Rivalry, whether between nations, individuals, or even cars, can give birth to new concepts, or eliminate them with ruthless efficiency. The Dodge Coronet R/T is a prime example of rivalries driving Dodge in the Sixties. It was rivalry within Chrysler Corporation that created the first Coronet R/T in 1967, and it was rivalry within the Dodge Division that led to its swift decline after 1968 despite an attractive new body.
The Dodge Coronet R/T, shown as a 1969 model, faced tough
competition throughout its life. See more pictures of classic cars.
It must be understood that during the Sixties, Dodge had two implacable rivals, both of whose names, coincidentally, began with the 16th letter of the alphabet.
One of these was, of course, high-flying Pontiac. Led by the irrepressible Bunkie Knudsen, this once-moribund nameplate had, in the late Fifties, burst forth into a new and vigorous life as the wide-track, split-grille darling of the new decade.
The marque's fresh and justifiable reputation for innovative styling made Pontiac the car to look to and even imitate by nervous Ford and Chrysler designers. Pontiac not only habitually bested Dodge in the sales race, it also brashly occupied third place in the industry during the Sixties.
Dodge's other main challenger, was, perhaps surprisingly, Plymouth. Historically, the two makes weren't traditional rivals.
For decades, each pursued a different set of competitors: Plymouth went after Ford and Chevy, while Dodge tackled Pontiac and Mercury. But a series of uncoordinated and perhaps ill-considered moves on the part of Chrysler Corporation senior management had the result of placing the two brands in head-to-head competition.
First, the company pulled the Plymouth from Dodge-Plymouth showrooms for 1960, substituting attractive new Dodge Dart models on a one-for-one basis. Then, in 1961, Dodge dealers were given their version of the compact Valiant -- the Lancer.
For '62, company planners radically downsized the full-size Dodge and Plymouth, recasting them as intermediates and cloaking them with "noncommercial" styling, a miscalculation that sent Chrysler's overall market share plummeting.
In three years, Plymouth and Dodge had, by default, become "equivalent makes." There would continue to be brand-specific styling and minor differences in wheelbase and pricing, but the two divisions were clearly seeking the same customers.
By 1965, each marque was marketing three distinct classes of automobiles in competition with each other -- compact (Dart/Valiant); intermediate (Coronet/ Belvedere); and full size (Polara/Fury). With their equivalency accordingly exposed, the two divisions began fighting each other with a ferocity that only internecine conflict can generate.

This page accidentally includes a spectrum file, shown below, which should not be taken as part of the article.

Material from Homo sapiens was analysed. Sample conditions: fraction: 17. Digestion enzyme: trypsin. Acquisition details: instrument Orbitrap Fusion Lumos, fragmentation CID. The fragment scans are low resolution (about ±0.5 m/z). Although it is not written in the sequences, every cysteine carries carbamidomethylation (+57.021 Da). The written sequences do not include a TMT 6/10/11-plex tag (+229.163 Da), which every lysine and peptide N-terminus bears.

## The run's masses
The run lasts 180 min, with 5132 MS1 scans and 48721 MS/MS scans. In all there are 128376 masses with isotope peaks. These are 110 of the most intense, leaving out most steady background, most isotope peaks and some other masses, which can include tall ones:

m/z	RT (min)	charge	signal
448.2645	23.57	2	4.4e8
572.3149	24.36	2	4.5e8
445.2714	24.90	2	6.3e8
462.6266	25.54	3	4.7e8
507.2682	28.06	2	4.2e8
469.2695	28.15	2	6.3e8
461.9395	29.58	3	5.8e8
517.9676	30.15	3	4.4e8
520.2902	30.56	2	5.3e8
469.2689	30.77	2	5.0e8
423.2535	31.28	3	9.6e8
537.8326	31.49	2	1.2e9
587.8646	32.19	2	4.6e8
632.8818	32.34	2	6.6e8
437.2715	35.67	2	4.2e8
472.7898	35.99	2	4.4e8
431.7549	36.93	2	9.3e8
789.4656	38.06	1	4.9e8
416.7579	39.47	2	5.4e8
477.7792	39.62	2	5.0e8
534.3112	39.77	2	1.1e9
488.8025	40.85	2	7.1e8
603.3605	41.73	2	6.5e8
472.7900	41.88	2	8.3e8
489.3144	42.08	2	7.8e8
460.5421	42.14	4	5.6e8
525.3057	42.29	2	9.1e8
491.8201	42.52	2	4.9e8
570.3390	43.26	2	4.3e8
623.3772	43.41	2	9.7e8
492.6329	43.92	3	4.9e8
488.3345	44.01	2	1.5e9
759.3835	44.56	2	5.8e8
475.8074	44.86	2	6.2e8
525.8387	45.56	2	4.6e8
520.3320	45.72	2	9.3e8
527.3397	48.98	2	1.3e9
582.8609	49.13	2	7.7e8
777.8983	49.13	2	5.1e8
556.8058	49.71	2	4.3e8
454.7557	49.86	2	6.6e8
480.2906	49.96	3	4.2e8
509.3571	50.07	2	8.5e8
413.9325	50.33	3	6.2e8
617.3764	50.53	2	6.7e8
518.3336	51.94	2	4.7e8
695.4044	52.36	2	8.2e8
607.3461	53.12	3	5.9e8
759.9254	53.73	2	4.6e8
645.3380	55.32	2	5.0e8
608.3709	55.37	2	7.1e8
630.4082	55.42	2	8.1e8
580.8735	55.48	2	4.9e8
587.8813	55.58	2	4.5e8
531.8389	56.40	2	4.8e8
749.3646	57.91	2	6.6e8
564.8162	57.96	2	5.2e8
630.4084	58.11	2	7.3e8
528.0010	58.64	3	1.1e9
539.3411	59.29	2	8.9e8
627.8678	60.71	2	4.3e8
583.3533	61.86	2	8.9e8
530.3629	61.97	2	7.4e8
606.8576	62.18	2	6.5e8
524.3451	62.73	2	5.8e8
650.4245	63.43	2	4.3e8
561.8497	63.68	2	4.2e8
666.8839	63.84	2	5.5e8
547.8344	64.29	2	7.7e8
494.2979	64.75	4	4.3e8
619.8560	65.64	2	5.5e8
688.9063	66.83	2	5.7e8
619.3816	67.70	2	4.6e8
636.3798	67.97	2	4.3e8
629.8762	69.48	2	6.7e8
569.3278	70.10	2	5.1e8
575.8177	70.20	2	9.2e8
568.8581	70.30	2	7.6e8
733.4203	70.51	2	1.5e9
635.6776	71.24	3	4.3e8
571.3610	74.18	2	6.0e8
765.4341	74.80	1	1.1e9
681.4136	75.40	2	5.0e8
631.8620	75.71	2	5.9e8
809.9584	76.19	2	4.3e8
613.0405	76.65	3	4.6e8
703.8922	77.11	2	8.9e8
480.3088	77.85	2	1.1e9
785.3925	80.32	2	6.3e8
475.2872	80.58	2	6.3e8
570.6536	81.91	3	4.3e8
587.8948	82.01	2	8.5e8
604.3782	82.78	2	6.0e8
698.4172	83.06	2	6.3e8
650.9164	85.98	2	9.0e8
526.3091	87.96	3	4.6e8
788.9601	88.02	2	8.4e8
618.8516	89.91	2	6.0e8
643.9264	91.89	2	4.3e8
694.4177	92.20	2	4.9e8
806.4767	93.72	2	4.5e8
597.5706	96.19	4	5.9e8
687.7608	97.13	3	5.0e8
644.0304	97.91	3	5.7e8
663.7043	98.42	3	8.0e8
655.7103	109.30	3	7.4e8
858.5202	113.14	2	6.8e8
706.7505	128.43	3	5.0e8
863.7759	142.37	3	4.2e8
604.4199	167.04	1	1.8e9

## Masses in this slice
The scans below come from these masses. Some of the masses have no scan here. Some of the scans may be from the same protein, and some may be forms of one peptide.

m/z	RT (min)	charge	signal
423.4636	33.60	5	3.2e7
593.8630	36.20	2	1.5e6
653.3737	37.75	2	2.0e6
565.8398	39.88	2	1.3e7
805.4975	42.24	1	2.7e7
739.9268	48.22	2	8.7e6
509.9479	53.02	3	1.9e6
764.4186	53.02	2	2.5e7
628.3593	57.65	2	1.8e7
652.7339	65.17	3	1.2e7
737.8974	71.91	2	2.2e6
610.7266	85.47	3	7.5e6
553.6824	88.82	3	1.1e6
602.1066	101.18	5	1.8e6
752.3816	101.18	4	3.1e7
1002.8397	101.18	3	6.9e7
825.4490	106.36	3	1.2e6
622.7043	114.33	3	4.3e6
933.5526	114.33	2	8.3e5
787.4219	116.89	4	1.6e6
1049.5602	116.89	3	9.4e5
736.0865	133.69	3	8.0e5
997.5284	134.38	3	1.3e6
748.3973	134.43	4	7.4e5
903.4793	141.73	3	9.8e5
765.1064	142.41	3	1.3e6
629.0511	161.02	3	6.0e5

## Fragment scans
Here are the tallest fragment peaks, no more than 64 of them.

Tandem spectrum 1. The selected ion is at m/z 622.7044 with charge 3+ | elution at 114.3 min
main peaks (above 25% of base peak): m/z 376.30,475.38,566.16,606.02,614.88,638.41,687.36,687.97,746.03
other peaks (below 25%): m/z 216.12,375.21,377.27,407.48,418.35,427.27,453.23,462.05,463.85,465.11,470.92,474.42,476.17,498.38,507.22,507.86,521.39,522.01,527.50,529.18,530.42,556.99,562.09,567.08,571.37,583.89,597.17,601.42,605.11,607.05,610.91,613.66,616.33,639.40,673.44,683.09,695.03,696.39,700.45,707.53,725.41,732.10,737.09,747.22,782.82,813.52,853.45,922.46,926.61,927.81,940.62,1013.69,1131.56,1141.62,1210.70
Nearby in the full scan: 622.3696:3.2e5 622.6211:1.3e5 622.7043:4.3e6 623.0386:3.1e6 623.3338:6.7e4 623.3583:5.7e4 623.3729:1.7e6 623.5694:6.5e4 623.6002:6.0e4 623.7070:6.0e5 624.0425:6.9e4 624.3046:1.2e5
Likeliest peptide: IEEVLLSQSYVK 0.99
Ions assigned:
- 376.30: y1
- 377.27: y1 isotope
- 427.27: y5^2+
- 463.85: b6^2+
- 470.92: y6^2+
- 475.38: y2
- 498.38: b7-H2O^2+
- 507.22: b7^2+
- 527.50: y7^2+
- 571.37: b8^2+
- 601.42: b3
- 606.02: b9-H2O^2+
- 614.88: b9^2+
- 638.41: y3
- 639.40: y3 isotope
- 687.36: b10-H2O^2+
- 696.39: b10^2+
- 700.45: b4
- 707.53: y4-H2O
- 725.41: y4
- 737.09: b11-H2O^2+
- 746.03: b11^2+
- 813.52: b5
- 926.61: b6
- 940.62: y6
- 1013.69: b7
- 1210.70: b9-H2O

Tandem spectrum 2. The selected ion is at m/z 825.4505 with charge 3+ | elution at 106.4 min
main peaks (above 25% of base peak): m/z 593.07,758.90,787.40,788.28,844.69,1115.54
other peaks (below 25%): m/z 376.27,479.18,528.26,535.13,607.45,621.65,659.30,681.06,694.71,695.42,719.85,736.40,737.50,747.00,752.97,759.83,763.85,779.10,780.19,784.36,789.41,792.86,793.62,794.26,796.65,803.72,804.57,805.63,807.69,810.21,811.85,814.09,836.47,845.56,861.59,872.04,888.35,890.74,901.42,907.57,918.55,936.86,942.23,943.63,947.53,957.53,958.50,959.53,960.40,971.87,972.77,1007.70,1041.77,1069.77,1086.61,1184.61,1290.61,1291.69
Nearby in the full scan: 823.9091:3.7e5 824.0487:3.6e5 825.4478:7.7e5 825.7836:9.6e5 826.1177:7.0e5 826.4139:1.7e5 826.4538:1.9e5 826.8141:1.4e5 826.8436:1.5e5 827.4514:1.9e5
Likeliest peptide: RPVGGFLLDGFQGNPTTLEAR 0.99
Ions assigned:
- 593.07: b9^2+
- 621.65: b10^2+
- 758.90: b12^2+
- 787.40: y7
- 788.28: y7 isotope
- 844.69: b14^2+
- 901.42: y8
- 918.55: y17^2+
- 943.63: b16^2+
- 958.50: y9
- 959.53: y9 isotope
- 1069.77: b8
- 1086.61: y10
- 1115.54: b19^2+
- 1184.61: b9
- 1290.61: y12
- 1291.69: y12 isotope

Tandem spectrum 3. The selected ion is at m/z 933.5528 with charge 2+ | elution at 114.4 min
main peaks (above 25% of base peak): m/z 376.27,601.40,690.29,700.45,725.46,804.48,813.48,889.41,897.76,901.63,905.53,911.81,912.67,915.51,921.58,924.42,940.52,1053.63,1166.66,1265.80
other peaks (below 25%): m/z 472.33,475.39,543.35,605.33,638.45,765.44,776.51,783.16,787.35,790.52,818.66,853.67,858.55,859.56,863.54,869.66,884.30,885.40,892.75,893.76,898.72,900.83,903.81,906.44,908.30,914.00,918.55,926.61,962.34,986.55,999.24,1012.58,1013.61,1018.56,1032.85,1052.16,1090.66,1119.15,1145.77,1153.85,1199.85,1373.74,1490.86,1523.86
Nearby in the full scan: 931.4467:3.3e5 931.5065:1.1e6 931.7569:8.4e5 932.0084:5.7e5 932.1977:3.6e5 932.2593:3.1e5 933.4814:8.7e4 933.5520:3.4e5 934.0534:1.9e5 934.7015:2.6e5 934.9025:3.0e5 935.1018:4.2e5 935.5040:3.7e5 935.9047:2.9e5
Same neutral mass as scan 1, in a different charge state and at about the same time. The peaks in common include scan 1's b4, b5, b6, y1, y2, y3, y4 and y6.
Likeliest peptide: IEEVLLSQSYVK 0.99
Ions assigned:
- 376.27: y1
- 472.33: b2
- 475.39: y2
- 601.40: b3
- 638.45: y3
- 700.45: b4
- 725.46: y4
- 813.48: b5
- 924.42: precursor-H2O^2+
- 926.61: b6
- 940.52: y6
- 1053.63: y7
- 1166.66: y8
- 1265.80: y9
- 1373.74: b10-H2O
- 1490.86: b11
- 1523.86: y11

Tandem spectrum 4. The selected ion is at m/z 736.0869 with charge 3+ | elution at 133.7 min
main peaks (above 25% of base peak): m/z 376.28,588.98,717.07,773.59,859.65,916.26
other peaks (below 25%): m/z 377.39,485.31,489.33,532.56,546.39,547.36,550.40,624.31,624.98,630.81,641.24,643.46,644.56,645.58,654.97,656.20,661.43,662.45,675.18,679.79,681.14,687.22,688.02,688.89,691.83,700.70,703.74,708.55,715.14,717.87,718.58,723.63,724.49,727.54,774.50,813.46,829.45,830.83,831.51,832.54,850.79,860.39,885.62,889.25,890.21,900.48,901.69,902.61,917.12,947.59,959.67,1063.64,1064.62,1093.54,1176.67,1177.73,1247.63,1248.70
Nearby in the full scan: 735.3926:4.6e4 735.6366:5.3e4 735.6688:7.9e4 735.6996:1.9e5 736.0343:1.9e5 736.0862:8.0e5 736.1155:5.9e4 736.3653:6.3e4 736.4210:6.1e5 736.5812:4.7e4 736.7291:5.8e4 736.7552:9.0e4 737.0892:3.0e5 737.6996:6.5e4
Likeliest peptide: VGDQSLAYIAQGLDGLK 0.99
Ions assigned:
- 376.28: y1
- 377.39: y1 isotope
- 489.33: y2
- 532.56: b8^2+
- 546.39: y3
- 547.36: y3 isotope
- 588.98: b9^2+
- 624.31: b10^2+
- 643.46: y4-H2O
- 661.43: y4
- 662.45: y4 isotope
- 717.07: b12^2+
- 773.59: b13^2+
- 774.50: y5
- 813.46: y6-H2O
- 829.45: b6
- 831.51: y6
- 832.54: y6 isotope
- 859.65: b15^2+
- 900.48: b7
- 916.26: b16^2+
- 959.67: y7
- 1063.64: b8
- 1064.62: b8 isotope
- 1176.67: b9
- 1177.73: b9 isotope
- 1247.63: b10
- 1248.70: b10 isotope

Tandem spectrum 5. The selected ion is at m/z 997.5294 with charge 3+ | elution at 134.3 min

Dodge and Plymouth planners quickly realized that not only were they going after the same customers, each division was competing for the same share of Chrysler's corporate largesse to pay for tooling and marketing.
Like jealous siblings everywhere, whatever the one had, the other coveted. If Plymouth got the money to develop the Barracuda, Dodge demanded the same for the Charger. If Plymouth could have a GTX patterned after Pontiac's successful GTO, then Dodge could have an R/T.
Before there was a Coronet R/T, there was a Coronet. Though the downsized '62 Dodge and Plymouth were sales disasters, the basic concept, heavily disguised, was cleverly recast in 1965 as the Plymouth Belvedere and Dodge Coronet, the latter resurrecting a name Dodge had last used in 1959.
Clearly sized between the year's facelifted compacts and the all-new "standards," they gave Plymouth and Dodge instant access to the intermediate class then sprouting up in Detroit.
Built on Chrysler's B-body platform, both were completely restyled in 1966. Though much more attractive, they still reflected the styling philosophy of styling vice president Elwood Engel. Engel favored cars that in plan view "filled in the rectangle," mandating straight bodysides and full car-width fronts and rears.
The trouble was that in 1966, Pontiac and Ford also restyled their intermediates. Their stylists employed much more curvaceous forms. Once again, Pontiac led the way with its LeMans/GTO with vertically stacked headlamps and undulating bodysides that reprised the voluptuous "Coke-bottle" shapes introduced on the full-size Pontiacs a year earlier.
Another original touch on the two-door hardtops and coupes was a distinctive "flying buttress" roof with its recessed backlight. Ford's reshaped Fairlane was no slouch in the looks department, either. So, even though the linear Coronet and Belvedere were all new, they were stylistically dated as soon as they hit the showrooms.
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